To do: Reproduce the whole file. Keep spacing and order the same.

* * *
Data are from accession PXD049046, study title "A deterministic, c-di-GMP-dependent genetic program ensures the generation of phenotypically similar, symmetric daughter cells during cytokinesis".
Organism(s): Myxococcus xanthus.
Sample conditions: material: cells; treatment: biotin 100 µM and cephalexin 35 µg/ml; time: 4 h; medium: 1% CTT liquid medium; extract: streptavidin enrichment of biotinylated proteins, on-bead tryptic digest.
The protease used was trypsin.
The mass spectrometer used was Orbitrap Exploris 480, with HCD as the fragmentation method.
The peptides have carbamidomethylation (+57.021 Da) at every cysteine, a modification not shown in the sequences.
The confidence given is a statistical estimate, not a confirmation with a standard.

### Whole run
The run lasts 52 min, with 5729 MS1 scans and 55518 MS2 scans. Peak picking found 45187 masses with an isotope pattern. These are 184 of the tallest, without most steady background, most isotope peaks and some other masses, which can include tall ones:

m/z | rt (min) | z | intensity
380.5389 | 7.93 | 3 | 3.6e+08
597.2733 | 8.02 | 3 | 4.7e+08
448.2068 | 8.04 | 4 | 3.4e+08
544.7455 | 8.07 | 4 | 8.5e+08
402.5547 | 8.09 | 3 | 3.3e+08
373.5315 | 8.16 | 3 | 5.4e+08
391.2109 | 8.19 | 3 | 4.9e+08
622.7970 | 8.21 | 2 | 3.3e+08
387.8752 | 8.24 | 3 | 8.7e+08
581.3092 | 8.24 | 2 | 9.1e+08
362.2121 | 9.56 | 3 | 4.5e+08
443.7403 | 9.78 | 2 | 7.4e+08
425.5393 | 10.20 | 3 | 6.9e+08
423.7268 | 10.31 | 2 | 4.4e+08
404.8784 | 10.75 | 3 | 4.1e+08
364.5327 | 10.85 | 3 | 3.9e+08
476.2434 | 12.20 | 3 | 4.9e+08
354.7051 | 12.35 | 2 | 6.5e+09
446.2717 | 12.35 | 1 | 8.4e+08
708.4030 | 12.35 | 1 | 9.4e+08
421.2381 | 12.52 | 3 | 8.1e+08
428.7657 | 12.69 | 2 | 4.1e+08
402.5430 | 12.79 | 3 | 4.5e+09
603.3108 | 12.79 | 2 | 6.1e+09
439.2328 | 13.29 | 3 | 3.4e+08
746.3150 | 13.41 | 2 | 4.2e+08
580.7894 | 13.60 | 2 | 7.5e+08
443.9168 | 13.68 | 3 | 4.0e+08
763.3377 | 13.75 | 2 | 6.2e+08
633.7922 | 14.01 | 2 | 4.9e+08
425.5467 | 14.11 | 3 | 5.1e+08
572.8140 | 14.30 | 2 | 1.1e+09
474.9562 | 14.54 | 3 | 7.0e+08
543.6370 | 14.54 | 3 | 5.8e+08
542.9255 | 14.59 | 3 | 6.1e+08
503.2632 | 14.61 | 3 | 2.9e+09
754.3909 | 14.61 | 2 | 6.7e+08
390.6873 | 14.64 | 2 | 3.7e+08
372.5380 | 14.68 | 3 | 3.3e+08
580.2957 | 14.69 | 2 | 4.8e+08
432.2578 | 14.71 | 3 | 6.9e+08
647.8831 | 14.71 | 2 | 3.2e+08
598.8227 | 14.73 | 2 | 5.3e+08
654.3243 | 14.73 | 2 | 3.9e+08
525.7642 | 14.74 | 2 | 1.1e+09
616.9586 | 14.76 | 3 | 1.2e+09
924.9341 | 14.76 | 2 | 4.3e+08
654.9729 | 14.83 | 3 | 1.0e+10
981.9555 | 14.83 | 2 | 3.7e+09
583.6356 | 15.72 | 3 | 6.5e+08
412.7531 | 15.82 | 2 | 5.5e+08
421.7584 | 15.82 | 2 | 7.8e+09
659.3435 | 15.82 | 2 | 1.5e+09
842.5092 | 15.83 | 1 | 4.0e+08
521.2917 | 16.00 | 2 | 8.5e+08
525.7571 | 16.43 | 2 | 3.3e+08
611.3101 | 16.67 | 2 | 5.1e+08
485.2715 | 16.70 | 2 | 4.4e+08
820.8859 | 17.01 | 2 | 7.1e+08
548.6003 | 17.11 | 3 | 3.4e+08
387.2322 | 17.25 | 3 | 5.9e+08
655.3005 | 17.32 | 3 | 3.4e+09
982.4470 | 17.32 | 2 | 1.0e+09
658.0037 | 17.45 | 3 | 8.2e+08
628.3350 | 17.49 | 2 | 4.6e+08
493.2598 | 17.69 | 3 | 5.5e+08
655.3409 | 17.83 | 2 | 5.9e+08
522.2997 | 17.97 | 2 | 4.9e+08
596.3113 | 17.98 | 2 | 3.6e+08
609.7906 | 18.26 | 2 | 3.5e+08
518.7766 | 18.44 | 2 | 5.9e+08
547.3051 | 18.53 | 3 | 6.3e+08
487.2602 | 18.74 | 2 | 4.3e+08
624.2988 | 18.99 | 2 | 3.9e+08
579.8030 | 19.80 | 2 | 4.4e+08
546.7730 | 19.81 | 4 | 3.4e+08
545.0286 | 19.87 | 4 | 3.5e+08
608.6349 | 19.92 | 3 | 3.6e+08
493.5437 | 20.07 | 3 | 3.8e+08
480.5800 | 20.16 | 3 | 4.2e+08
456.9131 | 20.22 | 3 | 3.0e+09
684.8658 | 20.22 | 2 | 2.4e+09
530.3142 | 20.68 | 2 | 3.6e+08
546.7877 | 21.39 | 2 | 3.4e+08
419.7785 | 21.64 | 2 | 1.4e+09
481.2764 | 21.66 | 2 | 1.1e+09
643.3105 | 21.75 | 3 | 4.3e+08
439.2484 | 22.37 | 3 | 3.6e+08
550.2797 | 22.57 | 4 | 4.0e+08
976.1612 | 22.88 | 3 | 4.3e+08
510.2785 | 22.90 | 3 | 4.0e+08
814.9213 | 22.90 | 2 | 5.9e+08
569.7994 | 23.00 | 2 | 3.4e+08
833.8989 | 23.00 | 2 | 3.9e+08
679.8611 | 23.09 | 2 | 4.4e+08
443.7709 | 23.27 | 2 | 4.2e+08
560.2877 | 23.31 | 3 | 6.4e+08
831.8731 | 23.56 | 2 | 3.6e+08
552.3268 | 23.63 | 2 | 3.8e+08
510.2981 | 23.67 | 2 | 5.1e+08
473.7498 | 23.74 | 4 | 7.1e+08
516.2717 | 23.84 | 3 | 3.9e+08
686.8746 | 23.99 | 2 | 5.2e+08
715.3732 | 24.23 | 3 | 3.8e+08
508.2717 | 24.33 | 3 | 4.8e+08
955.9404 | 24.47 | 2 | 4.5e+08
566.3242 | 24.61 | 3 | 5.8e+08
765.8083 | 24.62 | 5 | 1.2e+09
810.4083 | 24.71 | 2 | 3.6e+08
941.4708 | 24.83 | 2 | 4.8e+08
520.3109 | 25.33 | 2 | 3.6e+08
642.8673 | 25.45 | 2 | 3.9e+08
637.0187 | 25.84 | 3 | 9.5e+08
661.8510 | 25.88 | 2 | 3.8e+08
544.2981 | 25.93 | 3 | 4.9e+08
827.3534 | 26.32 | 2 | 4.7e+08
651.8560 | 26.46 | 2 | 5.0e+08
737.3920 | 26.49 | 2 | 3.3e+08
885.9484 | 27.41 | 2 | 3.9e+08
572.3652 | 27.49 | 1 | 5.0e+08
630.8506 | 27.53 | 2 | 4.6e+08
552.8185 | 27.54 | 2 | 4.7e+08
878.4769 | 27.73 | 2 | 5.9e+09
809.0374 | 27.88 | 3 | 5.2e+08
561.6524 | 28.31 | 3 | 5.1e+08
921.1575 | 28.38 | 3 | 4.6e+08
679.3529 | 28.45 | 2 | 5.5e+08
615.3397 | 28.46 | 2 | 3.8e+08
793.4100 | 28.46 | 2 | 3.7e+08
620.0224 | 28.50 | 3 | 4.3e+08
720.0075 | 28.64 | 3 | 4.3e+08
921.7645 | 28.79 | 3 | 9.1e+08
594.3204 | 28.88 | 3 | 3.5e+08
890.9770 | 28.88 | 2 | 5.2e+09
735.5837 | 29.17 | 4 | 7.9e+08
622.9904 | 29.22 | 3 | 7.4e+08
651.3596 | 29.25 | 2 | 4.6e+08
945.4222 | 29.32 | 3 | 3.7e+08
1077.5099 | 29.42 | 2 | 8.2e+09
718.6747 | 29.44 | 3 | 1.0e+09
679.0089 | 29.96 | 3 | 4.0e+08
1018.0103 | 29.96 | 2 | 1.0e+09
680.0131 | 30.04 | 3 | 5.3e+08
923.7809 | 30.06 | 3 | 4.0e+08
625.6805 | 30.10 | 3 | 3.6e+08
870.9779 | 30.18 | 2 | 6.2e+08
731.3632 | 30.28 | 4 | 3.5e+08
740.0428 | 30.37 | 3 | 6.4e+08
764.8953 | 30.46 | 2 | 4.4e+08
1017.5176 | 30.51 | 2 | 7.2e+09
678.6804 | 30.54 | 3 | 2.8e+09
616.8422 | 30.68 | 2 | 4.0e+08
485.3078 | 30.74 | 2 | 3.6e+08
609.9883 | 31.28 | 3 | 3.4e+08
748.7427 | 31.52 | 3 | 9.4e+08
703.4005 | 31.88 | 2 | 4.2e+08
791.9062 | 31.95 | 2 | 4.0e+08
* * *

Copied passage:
Data are from accession PXD049046, study title "A deterministic, c-di-GMP-dependent genetic program ensures the generation of phenotypically similar, symmetric daughter cells during cytokinesis".
Organism(s): Myxococcus xanthus.
Sample conditions: material: cells; treatment: biotin 100 µM and cephalexin 35 µg/ml; time: 4 h; medium: 1% CTT liquid medium; extract: streptavidin enrichment of biotinylated proteins, on-bead tryptic digest.
The protease used was trypsin.
The mass spectrometer used was Orbitrap Exploris 480, with HCD as the fragmentation method.
The peptides have carbamidomethylation (+57.021 Da) at every cysteine, a modification not shown in the sequences.
The confidence given is a statistical estimate, not a confirmation with a standard.

### Whole run
The run lasts 52 min, with 5729 MS1 scans and 55518 MS2 scans. Peak picking found 45187 masses with an isotope pattern. These are 184 of the tallest, without most steady background, most isotope peaks and some other masses, which can include tall ones:

m/z | rt (min) | z | intensity
380.5389 | 7.93 | 3 | 3.6e+08
597.2733 | 8.02 | 3 | 4.7e+08
448.2068 | 8.04 | 4 | 3.4e+08
544.7455 | 8.07 | 4 | 8.5e+08
402.5547 | 8.09 | 3 | 3.3e+08
373.5315 | 8.16 | 3 | 5.4e+08
391.2109 | 8.19 | 3 | 4.9e+08
622.7970 | 8.21 | 2 | 3.3e+08
387.8752 | 8.24 | 3 | 8.7e+08
581.3092 | 8.24 | 2 | 9.1e+08
362.2121 | 9.56 | 3 | 4.5e+08
443.7403 | 9.78 | 2 | 7.4e+08
425.5393 | 10.20 | 3 | 6.9e+08
423.7268 | 10.31 | 2 | 4.4e+08
404.8784 | 10.75 | 3 | 4.1e+08
364.5327 | 10.85 | 3 | 3.9e+08
476.2434 | 12.20 | 3 | 4.9e+08
354.7051 | 12.35 | 2 | 6.5e+09
446.2717 | 12.35 | 1 | 8.4e+08
708.4030 | 12.35 | 1 | 9.4e+08
421.2381 | 12.52 | 3 | 8.1e+08
428.7657 | 12.69 | 2 | 4.1e+08
402.5430 | 12.79 | 3 | 4.5e+09
603.3108 | 12.79 | 2 | 6.1e+09
439.2328 | 13.29 | 3 | 3.4e+08
746.3150 | 13.41 | 2 | 4.2e+08
580.7894 | 13.60 | 2 | 7.5e+08
443.9168 | 13.68 | 3 | 4.0e+08
763.3377 | 13.75 | 2 | 6.2e+08
633.7922 | 14.01 | 2 | 4.9e+08
425.5467 | 14.11 | 3 | 5.1e+08
572.8140 | 14.30 | 2 | 1.1e+09
474.9562 | 14.54 | 3 | 7.0e+08
543.6370 | 14.54 | 3 | 5.8e+08
542.9255 | 14.59 | 3 | 6.1e+08
503.2632 | 14.61 | 3 | 2.9e+09
754.3909 | 14.61 | 2 | 6.7e+08
390.6873 | 14.64 | 2 | 3.7e+08
372.5380 | 14.68 | 3 | 3.3e+08
580.2957 | 14.69 | 2 | 4.8e+08
432.2578 | 14.71 | 3 | 6.9e+08
647.8831 | 14.71 | 2 | 3.2e+08
598.8227 | 14.73 | 2 | 5.3e+08
654.3243 | 14.73 | 2 | 3.9e+08
525.7642 | 14.74 | 2 | 1.1e+09
616.9586 | 14.76 | 3 | 1.2e+09
924.9341 | 14.76 | 2 | 4.3e+08
654.9729 | 14.83 | 3 | 1.0e+10
981.9555 | 14.83 | 2 | 3.7e+09
583.6356 | 15.72 | 3 | 6.5e+08
412.7531 | 15.82 | 2 | 5.5e+08
421.7584 | 15.82 | 2 | 7.8e+09
659.3435 | 15.82 | 2 | 1.5e+09
842.5092 | 15.83 | 1 | 4.0e+08
521.2917 | 16.00 | 2 | 8.5e+08
525.7571 | 16.43 | 2 | 3.3e+08
611.3101 | 16.67 | 2 | 5.1e+08
485.2715 | 16.70 | 2 | 4.4e+08
820.8859 | 17.01 | 2 | 7.1e+08
548.6003 | 17.11 | 3 | 3.4e+08
387.2322 | 17.25 | 3 | 5.9e+08
655.3005 | 17.32 | 3 | 3.4e+09
982.4470 | 17.32 | 2 | 1.0e+09
658.0037 | 17.45 | 3 | 8.2e+08
628.3350 | 17.49 | 2 | 4.6e+08
493.2598 | 17.69 | 3 | 5.5e+08
655.3409 | 17.83 | 2 | 5.9e+08
522.2997 | 17.97 | 2 | 4.9e+08
596.3113 | 17.98 | 2 | 3.6e+08
609.7906 | 18.26 | 2 | 3.5e+08
518.7766 | 18.44 | 2 | 5.9e+08
547.3051 | 18.53 | 3 | 6.3e+08
487.2602 | 18.74 | 2 | 4.3e+08
624.2988 | 18.99 | 2 | 3.9e+08
579.8030 | 19.80 | 2 | 4.4e+08
546.7730 | 19.81 | 4 | 3.4e+08
545.0286 | 19.87 | 4 | 3.5e+08
608.6349 | 19.92 | 3 | 3.6e+08
493.5437 | 20.07 | 3 | 3.8e+08
480.5800 | 20.16 | 3 | 4.2e+08
456.9131 | 20.22 | 3 | 3.0e+09
684.8658 | 20.22 | 2 | 2.4e+09
530.3142 | 20.68 | 2 | 3.6e+08
546.7877 | 21.39 | 2 | 3.4e+08
419.7785 | 21.64 | 2 | 1.4e+09
481.2764 | 21.66 | 2 | 1.1e+09
643.3105 | 21.75 | 3 | 4.3e+08
439.2484 | 22.37 | 3 | 3.6e+08
550.2797 | 22.57 | 4 | 4.0e+08
976.1612 | 22.88 | 3 | 4.3e+08
510.2785 | 22.90 | 3 | 4.0e+08
814.9213 | 22.90 | 2 | 5.9e+08
569.7994 | 23.00 | 2 | 3.4e+08
833.8989 | 23.00 | 2 | 3.9e+08
679.8611 | 23.09 | 2 | 4.4e+08
443.7709 | 23.27 | 2 | 4.2e+08
560.2877 | 23.31 | 3 | 6.4e+08
831.8731 | 23.56 | 2 | 3.6e+08
552.3268 | 23.63 | 2 | 3.8e+08
510.2981 | 23.67 | 2 | 5.1e+08
473.7498 | 23.74 | 4 | 7.1e+08
516.2717 | 23.84 | 3 | 3.9e+08
686.8746 | 23.99 | 2 | 5.2e+08
715.3732 | 24.23 | 3 | 3.8e+08
508.2717 | 24.33 | 3 | 4.8e+08
955.9404 | 24.47 | 2 | 4.5e+08
566.3242 | 24.61 | 3 | 5.8e+08
765.8083 | 24.62 | 5 | 1.2e+09
810.4083 | 24.71 | 2 | 3.6e+08
941.4708 | 24.83 | 2 | 4.8e+08
520.3109 | 25.33 | 2 | 3.6e+08
642.8673 | 25.45 | 2 | 3.9e+08
637.0187 | 25.84 | 3 | 9.5e+08
661.8510 | 25.88 | 2 | 3.8e+08
544.2981 | 25.93 | 3 | 4.9e+08
827.3534 | 26.32 | 2 | 4.7e+08
651.8560 | 26.46 | 2 | 5.0e+08
737.3920 | 26.49 | 2 | 3.3e+08
885.9484 | 27.41 | 2 | 3.9e+08
572.3652 | 27.49 | 1 | 5.0e+08
630.8506 | 27.53 | 2 | 4.6e+08
552.8185 | 27.54 | 2 | 4.7e+08
878.4769 | 27.73 | 2 | 5.9e+09
809.0374 | 27.88 | 3 | 5.2e+08
561.6524 | 28.31 | 3 | 5.1e+08
921.1575 | 28.38 | 3 | 4.6e+08
679.3529 | 28.45 | 2 | 5.5e+08
615.3397 | 28.46 | 2 | 3.8e+08
793.4100 | 28.46 | 2 | 3.7e+08
620.0224 | 28.50 | 3 | 4.3e+08
720.0075 | 28.64 | 3 | 4.3e+08
921.7645 | 28.79 | 3 | 9.1e+08
594.3204 | 28.88 | 3 | 3.5e+08
890.9770 | 28.88 | 2 | 5.2e+09
735.5837 | 29.17 | 4 | 7.9e+08
622.9904 | 29.22 | 3 | 7.4e+08
651.3596 | 29.25 | 2 | 4.6e+08
945.4222 | 29.32 | 3 | 3.7e+08
1077.5099 | 29.42 | 2 | 8.2e+09
718.6747 | 29.44 | 3 | 1.0e+09
679.0089 | 29.96 | 3 | 4.0e+08
1018.0103 | 29.96 | 2 | 1.0e+09
680.0131 | 30.04 | 3 | 5.3e+08
923.7809 | 30.06 | 3 | 4.0e+08
625.6805 | 30.10 | 3 | 3.6e+08
870.9779 | 30.18 | 2 | 6.2e+08
731.3632 | 30.28 | 4 | 3.5e+08
740.0428 | 30.37 | 3 | 6.4e+08
764.8953 | 30.46 | 2 | 4.4e+08
1017.5176 | 30.51 | 2 | 7.2e+09
678.6804 | 30.54 | 3 | 2.8e+09
616.8422 | 30.68 | 2 | 4.0e+08
485.3078 | 30.74 | 2 | 3.6e+08
609.9883 | 31.28 | 3 | 3.4e+08
748.7427 | 31.52 | 3 | 9.4e+08
703.4005 | 31.88 | 2 | 4.2e+08
791.9062 | 31.95 | 2 | 4.0e+08